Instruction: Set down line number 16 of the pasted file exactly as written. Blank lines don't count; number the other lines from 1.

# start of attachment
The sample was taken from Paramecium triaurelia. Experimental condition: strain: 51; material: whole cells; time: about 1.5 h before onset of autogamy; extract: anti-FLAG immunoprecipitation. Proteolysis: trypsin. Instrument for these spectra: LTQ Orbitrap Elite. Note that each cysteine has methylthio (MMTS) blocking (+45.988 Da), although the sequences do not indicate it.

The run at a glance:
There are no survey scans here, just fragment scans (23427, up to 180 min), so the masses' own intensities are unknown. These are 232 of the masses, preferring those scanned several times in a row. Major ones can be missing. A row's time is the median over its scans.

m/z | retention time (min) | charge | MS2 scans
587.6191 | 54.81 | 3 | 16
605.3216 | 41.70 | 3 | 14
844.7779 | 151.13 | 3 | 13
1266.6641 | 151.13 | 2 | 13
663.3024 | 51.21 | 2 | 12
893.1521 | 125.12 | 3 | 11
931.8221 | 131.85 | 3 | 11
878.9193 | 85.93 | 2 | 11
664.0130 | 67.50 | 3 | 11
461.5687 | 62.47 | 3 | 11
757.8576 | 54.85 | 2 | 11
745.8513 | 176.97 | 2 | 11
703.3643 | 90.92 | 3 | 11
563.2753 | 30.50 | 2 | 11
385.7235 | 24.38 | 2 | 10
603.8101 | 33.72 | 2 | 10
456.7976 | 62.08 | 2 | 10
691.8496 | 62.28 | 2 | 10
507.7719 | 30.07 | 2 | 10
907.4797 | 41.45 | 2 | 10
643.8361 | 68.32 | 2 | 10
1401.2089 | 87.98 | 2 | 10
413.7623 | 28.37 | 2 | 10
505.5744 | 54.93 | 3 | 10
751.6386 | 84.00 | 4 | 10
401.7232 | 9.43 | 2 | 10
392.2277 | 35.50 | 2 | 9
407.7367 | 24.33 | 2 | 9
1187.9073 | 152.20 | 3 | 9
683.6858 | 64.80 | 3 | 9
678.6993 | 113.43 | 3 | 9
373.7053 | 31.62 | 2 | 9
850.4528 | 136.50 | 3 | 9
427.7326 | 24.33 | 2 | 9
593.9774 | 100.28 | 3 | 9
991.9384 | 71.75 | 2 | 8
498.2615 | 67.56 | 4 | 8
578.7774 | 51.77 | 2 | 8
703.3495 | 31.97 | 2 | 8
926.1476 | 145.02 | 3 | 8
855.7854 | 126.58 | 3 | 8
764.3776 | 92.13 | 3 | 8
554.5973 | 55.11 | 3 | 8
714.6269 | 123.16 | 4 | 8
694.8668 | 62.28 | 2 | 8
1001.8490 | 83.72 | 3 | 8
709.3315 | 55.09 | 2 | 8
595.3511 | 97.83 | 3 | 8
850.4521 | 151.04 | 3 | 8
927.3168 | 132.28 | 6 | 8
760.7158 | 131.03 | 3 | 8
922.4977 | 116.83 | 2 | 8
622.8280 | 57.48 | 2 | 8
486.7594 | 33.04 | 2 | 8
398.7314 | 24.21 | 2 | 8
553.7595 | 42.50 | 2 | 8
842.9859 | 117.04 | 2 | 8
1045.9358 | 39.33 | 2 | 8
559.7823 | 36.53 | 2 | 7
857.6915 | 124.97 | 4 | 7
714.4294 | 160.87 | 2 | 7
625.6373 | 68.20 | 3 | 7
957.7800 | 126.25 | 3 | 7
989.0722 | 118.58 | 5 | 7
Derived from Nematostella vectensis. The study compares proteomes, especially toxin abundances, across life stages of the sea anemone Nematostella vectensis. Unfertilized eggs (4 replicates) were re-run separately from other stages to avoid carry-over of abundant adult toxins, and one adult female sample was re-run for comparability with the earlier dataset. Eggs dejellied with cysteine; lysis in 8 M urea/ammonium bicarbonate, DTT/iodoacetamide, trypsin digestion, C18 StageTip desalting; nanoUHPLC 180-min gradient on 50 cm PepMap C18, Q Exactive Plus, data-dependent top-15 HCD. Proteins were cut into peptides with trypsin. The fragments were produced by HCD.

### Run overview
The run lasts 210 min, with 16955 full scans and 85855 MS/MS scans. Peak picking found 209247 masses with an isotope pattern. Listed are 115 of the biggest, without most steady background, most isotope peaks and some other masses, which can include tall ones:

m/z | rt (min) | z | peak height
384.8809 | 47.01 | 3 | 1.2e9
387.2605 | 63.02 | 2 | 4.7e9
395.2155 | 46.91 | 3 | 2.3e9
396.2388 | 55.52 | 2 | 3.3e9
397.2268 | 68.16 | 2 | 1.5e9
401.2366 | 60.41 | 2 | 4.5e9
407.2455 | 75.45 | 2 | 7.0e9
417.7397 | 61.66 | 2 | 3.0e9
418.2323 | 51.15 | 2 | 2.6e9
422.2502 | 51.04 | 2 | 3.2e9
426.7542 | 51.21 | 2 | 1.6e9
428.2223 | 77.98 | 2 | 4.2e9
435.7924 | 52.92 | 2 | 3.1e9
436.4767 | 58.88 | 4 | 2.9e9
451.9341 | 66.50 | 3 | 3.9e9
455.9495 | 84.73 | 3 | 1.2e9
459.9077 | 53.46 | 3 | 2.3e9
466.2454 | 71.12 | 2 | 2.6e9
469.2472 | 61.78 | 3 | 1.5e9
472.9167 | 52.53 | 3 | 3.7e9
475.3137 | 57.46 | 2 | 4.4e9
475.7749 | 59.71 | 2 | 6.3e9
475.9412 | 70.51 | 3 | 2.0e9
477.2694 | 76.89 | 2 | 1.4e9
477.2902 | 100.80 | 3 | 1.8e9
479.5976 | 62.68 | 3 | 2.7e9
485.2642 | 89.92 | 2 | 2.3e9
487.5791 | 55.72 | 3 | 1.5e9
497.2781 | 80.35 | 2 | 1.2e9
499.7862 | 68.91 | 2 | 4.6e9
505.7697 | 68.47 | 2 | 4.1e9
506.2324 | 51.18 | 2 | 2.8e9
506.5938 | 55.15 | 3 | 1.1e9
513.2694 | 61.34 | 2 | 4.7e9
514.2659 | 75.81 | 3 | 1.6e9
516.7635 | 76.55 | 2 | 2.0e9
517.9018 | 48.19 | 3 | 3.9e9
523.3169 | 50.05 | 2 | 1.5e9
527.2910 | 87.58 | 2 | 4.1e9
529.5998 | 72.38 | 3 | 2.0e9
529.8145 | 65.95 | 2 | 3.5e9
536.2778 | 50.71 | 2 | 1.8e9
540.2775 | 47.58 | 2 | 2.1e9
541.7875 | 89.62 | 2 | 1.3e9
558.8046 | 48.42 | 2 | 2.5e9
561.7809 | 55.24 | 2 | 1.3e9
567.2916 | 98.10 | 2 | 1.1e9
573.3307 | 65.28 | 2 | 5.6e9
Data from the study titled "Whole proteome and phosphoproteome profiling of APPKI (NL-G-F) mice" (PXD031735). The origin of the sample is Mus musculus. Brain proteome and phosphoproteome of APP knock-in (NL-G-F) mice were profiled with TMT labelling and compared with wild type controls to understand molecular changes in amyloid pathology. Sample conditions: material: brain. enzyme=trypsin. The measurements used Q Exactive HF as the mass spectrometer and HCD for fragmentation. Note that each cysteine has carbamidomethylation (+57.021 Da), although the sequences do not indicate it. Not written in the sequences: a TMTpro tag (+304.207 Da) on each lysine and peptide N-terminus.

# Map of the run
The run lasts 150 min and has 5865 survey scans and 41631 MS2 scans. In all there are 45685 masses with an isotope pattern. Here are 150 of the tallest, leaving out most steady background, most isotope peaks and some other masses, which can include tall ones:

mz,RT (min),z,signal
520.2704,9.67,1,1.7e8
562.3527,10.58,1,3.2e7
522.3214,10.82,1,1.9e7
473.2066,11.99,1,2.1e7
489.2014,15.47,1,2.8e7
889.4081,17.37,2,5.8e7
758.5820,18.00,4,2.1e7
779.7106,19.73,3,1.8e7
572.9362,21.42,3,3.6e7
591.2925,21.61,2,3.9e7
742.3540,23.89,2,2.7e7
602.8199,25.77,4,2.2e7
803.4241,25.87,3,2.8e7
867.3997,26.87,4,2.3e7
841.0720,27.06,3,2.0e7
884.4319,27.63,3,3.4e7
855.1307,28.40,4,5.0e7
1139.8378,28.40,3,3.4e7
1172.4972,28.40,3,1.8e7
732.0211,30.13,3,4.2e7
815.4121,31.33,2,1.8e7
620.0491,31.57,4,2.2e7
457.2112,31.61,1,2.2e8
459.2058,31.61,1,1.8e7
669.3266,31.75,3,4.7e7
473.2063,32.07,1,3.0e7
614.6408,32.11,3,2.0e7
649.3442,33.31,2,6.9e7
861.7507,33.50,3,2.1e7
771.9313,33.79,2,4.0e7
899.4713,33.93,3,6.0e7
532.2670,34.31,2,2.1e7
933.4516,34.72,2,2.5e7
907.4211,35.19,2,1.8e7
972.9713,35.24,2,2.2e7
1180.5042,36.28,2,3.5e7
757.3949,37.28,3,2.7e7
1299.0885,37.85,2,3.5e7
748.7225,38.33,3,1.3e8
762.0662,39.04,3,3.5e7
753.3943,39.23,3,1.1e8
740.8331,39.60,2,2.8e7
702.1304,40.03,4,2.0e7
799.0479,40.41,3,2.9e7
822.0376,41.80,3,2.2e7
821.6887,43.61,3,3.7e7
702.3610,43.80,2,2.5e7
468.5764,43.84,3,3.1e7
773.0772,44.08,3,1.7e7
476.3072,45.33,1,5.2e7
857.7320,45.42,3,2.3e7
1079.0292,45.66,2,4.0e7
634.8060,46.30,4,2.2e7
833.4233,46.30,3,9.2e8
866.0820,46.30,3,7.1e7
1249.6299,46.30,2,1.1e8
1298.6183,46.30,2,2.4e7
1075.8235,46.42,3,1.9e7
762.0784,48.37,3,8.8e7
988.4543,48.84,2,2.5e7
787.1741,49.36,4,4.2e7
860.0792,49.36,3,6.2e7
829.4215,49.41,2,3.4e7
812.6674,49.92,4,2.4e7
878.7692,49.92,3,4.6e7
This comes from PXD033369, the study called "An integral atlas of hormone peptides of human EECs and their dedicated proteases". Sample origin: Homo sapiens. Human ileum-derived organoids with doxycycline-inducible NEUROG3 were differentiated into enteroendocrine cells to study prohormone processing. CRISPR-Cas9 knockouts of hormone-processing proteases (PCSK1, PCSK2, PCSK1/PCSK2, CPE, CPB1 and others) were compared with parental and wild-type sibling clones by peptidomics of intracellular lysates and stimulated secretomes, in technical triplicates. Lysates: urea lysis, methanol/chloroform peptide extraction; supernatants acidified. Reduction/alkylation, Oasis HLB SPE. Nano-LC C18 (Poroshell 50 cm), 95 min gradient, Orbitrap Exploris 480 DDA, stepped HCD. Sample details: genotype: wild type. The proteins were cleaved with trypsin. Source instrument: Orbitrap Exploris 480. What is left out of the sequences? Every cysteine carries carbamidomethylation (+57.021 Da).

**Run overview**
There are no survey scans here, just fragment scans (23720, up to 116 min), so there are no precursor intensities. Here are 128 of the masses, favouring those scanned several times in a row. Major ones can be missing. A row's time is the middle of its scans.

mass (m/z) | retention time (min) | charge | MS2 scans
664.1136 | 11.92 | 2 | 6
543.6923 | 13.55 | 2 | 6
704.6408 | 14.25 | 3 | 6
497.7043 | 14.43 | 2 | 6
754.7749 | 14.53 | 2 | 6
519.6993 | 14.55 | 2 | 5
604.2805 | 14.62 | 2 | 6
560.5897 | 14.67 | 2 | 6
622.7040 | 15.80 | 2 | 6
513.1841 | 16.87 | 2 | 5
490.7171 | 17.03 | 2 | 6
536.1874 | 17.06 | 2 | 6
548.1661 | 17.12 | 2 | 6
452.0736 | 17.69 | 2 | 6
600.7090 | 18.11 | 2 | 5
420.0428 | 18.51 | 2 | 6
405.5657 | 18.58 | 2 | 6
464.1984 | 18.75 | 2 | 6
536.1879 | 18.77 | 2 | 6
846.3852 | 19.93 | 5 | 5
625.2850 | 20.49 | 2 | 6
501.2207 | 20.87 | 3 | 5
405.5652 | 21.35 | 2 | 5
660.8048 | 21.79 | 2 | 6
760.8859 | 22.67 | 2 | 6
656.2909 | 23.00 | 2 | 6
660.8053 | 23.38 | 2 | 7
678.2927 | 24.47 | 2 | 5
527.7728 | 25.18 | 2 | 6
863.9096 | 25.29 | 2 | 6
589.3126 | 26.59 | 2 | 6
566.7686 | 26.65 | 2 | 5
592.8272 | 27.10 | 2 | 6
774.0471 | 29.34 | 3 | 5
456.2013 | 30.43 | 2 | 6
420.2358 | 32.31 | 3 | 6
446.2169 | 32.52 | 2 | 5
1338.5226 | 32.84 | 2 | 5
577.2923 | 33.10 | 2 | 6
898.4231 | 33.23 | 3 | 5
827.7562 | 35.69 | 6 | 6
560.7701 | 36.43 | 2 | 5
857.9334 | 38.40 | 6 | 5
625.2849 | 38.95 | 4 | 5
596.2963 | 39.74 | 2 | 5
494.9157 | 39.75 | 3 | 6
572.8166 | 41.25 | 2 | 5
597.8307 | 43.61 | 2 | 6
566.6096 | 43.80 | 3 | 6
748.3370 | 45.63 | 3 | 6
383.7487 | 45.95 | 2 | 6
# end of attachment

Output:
745.8513 | 176.97 | 2 | 11